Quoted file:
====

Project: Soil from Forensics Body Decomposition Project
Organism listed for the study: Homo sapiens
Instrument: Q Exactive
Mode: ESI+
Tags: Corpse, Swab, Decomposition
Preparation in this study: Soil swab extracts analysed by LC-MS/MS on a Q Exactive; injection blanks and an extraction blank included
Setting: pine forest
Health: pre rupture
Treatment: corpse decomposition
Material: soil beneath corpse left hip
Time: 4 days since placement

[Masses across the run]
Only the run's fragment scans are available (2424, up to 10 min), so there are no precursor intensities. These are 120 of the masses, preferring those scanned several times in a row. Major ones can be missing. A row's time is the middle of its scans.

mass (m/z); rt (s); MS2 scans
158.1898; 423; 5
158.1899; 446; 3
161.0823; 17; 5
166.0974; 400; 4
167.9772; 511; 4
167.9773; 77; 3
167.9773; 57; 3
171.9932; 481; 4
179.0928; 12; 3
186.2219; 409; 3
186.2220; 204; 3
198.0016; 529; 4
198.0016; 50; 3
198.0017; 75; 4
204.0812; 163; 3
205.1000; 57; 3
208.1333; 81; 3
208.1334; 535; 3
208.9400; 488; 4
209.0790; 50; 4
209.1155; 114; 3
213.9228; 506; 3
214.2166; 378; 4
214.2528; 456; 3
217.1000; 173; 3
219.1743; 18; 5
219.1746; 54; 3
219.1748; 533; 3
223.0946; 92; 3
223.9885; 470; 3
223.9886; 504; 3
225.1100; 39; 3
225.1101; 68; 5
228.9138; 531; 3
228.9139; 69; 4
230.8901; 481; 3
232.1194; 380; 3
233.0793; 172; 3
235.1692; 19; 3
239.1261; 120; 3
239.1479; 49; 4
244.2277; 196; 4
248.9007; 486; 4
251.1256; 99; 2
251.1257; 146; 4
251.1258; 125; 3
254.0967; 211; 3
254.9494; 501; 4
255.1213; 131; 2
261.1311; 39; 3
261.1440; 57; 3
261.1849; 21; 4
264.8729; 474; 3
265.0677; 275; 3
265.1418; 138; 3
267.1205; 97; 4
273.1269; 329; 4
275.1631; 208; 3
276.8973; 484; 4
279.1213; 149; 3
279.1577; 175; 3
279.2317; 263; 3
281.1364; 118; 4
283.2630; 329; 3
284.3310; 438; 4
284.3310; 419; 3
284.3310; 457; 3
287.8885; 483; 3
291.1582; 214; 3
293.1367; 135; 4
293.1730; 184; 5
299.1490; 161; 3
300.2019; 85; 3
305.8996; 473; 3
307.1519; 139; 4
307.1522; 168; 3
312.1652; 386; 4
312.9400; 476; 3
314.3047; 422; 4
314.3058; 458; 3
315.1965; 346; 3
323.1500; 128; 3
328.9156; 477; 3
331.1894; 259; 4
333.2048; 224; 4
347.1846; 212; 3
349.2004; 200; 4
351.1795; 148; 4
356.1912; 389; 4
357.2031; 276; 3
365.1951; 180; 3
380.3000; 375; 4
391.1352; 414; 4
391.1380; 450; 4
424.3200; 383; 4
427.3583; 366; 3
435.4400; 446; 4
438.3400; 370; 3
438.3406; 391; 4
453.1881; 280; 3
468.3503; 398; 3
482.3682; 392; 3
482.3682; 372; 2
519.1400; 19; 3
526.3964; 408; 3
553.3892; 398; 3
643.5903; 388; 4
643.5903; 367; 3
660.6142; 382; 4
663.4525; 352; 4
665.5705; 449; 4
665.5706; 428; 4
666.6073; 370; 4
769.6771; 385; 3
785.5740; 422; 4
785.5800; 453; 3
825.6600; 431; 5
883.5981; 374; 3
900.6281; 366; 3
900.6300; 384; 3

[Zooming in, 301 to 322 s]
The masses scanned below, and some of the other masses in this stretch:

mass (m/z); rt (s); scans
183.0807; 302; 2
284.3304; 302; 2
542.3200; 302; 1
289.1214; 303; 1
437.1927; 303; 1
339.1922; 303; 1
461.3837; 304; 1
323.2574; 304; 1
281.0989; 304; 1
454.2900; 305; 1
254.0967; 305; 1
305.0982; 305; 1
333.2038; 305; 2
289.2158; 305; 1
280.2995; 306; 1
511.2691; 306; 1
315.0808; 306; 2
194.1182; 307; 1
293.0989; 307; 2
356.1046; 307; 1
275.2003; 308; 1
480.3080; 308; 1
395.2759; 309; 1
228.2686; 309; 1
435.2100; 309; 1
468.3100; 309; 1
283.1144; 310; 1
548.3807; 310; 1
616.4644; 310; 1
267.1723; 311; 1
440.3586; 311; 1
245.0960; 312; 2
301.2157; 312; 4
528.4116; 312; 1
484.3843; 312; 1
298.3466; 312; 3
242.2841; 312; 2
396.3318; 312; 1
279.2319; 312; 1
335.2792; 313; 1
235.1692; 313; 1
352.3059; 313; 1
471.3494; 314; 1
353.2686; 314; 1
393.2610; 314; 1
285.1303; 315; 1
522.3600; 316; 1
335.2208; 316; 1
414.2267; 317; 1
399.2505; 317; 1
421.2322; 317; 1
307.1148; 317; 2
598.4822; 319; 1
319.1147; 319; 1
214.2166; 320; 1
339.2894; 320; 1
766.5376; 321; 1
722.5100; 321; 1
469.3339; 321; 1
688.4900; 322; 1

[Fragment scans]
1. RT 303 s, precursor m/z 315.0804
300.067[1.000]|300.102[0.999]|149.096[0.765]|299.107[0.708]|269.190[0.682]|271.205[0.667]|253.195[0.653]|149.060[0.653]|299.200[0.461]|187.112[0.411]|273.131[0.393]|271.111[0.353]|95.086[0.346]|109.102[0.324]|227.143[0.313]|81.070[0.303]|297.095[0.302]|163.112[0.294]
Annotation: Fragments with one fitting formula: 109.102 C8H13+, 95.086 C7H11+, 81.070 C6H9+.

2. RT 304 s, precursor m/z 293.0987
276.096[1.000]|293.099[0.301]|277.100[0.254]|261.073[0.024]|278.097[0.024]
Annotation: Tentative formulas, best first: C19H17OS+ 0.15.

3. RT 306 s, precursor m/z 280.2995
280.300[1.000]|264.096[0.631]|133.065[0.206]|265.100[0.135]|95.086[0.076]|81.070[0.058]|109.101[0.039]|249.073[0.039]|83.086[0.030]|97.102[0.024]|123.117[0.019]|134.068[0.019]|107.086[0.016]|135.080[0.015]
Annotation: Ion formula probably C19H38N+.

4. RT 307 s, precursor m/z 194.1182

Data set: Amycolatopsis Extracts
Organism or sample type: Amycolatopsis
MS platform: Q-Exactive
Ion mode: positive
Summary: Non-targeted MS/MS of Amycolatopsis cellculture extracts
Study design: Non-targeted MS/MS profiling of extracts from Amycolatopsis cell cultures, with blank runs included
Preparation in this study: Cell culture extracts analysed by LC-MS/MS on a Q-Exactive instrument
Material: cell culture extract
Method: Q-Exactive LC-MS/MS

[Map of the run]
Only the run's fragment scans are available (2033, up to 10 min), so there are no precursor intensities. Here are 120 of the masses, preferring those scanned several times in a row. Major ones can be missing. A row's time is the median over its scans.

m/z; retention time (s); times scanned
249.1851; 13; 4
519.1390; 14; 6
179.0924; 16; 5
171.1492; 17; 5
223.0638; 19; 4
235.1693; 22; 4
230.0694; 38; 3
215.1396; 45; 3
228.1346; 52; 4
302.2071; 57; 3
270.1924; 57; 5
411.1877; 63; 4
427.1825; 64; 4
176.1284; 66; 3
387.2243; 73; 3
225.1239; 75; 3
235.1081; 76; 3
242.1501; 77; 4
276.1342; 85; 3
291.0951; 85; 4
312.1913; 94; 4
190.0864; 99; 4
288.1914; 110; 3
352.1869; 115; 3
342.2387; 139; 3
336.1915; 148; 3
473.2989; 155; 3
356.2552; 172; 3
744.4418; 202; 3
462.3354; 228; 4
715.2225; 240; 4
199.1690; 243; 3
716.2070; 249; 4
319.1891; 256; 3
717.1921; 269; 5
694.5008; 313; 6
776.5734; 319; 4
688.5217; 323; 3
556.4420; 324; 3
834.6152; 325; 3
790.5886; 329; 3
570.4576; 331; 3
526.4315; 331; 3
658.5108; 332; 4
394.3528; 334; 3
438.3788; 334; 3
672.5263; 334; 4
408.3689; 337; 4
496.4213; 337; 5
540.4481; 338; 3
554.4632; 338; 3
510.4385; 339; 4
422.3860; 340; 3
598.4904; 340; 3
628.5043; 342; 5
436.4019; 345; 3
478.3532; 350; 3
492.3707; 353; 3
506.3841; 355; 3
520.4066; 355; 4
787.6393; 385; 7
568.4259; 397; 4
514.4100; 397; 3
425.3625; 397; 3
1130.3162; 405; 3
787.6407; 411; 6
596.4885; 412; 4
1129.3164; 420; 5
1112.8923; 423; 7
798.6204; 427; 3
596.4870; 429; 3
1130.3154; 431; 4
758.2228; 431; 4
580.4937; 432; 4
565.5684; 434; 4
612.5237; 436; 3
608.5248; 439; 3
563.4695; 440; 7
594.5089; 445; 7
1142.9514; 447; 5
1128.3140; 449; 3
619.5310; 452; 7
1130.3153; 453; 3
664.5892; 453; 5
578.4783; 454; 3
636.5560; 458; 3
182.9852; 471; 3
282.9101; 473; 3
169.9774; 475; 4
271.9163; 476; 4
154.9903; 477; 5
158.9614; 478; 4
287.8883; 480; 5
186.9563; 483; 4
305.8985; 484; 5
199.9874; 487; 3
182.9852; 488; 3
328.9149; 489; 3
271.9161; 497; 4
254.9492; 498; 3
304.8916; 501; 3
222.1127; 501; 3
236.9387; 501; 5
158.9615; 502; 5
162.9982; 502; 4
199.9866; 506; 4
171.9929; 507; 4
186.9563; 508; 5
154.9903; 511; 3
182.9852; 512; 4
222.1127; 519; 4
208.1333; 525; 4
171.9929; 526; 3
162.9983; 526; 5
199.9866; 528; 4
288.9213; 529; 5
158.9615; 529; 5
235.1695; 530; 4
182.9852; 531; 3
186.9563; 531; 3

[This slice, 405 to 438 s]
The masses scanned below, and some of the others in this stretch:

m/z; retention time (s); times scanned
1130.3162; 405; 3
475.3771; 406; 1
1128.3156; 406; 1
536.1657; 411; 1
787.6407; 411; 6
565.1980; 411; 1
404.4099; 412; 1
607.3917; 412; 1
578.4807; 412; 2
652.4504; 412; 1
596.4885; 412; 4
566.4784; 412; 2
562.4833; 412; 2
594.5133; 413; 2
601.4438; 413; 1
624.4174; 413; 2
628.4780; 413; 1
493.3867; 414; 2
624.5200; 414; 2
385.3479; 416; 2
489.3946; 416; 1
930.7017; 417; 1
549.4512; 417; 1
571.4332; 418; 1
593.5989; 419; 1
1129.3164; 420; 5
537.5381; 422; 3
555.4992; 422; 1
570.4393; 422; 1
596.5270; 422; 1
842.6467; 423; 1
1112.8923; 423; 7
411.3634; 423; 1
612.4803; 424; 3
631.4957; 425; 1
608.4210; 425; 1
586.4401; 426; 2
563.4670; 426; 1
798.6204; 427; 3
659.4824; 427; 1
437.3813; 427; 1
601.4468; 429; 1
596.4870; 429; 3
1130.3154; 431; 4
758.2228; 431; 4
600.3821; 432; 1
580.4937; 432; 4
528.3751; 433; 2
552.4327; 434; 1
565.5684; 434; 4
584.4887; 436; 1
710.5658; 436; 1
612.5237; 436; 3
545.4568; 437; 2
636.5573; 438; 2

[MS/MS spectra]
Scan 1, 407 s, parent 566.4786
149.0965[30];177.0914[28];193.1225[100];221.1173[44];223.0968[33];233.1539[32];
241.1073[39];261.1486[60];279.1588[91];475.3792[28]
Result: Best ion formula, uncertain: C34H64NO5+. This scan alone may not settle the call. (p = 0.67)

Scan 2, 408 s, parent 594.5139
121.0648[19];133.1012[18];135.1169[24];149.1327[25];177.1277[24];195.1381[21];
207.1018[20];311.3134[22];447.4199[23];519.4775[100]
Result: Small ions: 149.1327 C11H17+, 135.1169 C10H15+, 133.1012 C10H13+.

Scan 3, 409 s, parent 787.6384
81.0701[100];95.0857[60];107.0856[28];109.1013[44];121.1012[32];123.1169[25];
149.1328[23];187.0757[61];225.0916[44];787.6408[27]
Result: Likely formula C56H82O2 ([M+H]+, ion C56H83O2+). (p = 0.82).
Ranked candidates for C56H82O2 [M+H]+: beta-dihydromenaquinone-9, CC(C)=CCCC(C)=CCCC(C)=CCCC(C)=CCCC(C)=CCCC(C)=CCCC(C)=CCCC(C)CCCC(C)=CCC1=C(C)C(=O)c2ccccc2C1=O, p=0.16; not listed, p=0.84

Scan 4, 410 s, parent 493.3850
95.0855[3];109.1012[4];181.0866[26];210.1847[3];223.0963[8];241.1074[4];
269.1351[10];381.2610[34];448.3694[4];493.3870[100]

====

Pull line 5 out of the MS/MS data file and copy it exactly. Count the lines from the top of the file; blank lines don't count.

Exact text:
Tags: Corpse, Swab, Decomposition